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- 10 Jul 2023
Australia’s fourth oldest university, the University of Tasmania, is highly regarded internationally for teaching and academic excellence. The university offers more than 100 undergraduate degrees and more than 50 postgraduate programs across a range of disciplines. The university offers students a diverse range of opportunities, the chance to learn from leading experts, and excellent preparation for their future careers.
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- Enrolling and eligibility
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Upon completion of this subject, the student should be able to:
- Identify and describe sources, principles and methodology of international law and its relationship to Australian law, with focus on use of force, human rights, international environmental law and international humanitarian law.
- Critically analyse contemporary international law problems.
- Communicate legal argument on public international law issues i in an introductory law essay.
- Identify and locate primary and secondary legal materials required to answer specific questions of law.
- Nature and Sources of International Law
- International Legal Problem Solving Method/Law of Treaties
- International Law in Australia
- Statehood and Personality
- State Jurisdiction and Immunity
- State Responsibility and Treatment of Foreign Nationals
- Human rights and indigenous issues
- International criminal Law
- International humanitarian law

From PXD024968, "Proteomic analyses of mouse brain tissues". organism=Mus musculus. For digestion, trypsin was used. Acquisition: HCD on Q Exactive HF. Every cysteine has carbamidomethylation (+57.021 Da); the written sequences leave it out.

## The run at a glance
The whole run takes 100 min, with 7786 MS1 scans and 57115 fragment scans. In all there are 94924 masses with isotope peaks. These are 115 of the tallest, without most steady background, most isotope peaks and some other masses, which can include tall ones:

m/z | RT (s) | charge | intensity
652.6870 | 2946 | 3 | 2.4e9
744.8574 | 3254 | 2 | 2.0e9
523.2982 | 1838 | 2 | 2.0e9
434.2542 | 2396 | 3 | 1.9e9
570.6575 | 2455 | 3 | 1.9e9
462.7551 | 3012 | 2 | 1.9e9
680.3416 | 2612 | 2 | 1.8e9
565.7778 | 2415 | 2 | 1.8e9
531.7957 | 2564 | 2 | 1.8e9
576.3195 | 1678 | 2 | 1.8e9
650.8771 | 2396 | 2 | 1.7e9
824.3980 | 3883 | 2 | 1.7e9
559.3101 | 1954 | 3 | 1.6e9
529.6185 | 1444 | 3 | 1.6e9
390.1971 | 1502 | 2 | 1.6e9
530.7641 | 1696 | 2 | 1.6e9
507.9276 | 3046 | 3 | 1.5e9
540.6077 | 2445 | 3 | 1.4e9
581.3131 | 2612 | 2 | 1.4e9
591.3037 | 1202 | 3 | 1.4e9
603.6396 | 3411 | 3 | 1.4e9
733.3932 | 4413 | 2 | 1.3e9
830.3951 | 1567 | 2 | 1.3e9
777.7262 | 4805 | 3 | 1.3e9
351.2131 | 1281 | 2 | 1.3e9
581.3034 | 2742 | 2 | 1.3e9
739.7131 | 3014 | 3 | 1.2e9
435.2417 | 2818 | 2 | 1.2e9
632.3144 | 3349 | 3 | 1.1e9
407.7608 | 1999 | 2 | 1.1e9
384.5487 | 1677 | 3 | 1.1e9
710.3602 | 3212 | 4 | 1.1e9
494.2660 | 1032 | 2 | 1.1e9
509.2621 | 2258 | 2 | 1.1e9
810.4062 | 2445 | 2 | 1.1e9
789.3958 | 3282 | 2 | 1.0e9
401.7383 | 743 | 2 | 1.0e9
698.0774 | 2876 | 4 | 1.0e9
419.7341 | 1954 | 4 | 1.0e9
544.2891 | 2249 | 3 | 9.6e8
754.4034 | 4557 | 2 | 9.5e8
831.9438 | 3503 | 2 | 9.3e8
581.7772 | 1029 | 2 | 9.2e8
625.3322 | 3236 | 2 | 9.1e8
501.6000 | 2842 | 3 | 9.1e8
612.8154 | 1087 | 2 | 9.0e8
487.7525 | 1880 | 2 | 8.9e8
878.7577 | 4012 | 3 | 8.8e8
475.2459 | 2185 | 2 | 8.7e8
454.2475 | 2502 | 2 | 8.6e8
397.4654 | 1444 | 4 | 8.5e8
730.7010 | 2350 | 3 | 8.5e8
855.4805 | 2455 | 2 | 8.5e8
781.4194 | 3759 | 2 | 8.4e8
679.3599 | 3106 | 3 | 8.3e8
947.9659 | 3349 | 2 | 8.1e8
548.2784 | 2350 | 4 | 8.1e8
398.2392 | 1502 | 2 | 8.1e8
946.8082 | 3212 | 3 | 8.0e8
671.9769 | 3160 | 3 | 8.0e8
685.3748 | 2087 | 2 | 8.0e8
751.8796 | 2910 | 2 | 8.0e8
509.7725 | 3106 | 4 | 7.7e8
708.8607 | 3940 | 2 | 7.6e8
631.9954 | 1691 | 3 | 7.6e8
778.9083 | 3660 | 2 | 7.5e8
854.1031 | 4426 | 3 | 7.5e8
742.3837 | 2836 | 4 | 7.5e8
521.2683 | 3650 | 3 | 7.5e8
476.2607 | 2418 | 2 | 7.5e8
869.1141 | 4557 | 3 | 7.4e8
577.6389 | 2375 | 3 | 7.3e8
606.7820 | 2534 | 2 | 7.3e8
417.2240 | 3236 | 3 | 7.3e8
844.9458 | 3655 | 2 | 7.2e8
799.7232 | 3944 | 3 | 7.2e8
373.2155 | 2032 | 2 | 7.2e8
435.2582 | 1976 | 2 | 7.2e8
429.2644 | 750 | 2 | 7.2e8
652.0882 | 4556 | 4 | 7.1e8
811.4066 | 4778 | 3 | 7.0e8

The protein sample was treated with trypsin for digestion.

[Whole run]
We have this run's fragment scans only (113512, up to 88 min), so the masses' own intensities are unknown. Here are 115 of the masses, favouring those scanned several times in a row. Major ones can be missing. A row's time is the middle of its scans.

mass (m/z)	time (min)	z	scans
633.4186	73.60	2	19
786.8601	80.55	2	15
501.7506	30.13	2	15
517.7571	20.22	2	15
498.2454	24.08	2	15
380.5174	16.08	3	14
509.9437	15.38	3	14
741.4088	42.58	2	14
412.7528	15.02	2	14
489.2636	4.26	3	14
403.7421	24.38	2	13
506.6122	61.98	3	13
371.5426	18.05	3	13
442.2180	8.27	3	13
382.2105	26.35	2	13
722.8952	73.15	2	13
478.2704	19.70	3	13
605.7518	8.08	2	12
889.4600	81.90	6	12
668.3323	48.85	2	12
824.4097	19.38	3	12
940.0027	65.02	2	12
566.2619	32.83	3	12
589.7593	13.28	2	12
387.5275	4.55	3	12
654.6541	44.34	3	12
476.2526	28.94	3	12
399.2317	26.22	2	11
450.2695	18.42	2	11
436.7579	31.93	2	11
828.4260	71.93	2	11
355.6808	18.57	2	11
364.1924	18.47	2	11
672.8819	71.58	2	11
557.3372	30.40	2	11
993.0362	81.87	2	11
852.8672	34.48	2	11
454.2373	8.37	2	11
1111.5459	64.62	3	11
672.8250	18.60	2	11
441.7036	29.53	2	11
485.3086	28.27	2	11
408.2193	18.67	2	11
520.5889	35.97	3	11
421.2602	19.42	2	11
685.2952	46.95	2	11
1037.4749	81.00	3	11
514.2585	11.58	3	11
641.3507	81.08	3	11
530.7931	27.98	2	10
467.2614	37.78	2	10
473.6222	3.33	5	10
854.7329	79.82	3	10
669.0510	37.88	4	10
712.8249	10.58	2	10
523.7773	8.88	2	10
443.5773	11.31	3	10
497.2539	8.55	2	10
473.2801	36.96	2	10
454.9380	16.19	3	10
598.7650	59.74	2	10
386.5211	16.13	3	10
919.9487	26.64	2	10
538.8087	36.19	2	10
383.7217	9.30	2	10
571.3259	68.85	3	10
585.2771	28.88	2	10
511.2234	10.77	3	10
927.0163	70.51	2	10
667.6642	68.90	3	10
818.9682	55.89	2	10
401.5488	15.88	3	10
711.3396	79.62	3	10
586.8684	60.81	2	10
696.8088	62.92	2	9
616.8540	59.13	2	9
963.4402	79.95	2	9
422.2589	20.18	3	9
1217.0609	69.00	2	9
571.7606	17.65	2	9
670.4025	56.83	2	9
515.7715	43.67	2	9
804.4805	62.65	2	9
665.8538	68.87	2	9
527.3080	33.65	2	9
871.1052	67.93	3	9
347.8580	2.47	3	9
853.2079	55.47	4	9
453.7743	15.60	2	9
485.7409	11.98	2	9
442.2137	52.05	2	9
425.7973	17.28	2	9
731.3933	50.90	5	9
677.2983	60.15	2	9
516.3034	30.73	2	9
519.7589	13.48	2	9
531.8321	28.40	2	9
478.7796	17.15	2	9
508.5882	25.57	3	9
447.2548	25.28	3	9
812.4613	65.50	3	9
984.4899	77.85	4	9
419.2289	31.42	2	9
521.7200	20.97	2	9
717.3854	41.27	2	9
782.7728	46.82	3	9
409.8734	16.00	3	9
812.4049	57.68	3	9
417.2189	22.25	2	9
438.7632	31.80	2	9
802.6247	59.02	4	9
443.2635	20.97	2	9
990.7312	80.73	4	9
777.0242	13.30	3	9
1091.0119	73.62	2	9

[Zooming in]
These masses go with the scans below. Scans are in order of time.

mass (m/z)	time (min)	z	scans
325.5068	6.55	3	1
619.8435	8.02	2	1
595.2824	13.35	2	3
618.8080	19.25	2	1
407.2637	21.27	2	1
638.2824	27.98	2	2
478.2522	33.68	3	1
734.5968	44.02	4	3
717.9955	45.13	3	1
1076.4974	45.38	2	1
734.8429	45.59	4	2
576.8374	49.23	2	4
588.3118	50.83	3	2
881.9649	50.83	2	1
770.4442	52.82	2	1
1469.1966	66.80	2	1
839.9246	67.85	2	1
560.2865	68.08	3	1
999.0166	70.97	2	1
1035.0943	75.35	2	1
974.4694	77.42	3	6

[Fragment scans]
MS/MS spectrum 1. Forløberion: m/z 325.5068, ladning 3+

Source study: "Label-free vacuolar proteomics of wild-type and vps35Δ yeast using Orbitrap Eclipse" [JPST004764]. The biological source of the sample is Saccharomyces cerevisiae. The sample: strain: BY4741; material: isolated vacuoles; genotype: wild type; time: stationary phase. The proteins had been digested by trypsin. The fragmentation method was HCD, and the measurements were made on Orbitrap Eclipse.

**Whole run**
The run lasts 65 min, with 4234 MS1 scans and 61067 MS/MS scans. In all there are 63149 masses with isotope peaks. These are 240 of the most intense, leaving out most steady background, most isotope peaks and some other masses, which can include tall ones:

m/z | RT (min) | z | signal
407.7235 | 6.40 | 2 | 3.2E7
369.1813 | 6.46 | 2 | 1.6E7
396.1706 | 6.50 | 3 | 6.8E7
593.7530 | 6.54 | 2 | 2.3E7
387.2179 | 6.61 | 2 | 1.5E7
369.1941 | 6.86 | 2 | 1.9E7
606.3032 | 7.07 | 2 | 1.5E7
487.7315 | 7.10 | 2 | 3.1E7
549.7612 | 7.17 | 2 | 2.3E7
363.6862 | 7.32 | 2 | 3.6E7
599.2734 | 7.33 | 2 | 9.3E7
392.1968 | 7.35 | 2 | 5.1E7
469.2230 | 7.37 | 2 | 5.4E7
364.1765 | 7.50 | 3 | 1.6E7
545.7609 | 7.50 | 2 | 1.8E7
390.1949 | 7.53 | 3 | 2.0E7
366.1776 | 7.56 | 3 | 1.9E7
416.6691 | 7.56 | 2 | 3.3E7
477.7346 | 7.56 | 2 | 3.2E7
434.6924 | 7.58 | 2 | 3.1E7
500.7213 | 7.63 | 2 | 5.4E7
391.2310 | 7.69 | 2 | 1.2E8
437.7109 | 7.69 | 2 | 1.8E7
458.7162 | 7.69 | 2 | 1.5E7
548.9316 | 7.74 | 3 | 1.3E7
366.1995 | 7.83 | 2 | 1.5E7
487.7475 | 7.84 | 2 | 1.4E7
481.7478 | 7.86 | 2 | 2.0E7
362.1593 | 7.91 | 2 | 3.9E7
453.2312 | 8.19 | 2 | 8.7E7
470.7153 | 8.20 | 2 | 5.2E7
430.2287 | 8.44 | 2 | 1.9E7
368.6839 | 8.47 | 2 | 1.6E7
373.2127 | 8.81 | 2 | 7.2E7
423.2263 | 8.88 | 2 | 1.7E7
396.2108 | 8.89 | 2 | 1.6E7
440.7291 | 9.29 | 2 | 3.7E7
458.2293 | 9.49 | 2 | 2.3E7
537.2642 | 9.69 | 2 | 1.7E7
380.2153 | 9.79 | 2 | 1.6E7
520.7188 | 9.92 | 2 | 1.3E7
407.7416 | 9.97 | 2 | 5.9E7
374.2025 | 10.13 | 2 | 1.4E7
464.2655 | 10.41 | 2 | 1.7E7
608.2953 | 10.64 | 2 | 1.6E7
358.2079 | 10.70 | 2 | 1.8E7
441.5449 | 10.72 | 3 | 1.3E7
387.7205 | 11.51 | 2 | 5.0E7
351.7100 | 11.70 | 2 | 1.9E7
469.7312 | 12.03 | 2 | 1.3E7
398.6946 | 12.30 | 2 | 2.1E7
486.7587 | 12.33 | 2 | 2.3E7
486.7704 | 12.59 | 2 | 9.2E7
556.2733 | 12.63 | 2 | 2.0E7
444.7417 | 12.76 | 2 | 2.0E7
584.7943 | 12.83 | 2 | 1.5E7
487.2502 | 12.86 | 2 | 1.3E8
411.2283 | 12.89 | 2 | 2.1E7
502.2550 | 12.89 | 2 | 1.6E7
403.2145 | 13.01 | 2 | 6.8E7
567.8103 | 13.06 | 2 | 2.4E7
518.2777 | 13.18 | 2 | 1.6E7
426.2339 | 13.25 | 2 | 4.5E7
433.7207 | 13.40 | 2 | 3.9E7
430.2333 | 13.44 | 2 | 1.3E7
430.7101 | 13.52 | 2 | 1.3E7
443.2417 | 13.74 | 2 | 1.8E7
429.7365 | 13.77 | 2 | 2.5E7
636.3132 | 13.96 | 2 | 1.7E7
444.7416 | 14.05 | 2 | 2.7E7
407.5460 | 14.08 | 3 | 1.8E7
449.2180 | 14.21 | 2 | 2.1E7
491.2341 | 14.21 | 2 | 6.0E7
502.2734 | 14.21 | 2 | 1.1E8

- International Dispute Settlement
- Use of force/ Nuclear disarmament / Myanmar
- International environmental law
- Revision/Legal Problem Solving
No eligibility requirements
No additional requirements
Public international law permeates most areas of Australian law and it is therefore essential for law graduates to have a solid grounding in the sources and methodology of international law. This subject develops students' understanding of the sources of international law, state responsibility, international dispute settlement, and treaty making. It introduces students to specific fields of international law, including international humanitarian law, environmental, human rights and indigenous issues, the Antarctic Treaty system, the use of force and the relationship between international and Australian law. The subject fosters students' interest and engagement with international law by exploring links with a range of contemporary contentious political issues both nationally and internationally. A key component of the subject is to introduce and practise a range of fundamental legal research skills that are essential to investigating International Law studies and wider legal studies.
- Take-Home Exam (Open Book) (40%)
- Multichoice Test on Sources of International Law (30%)
- Assignment (30%)
For textbook details check your university's handbook, website or learning management system (LMS).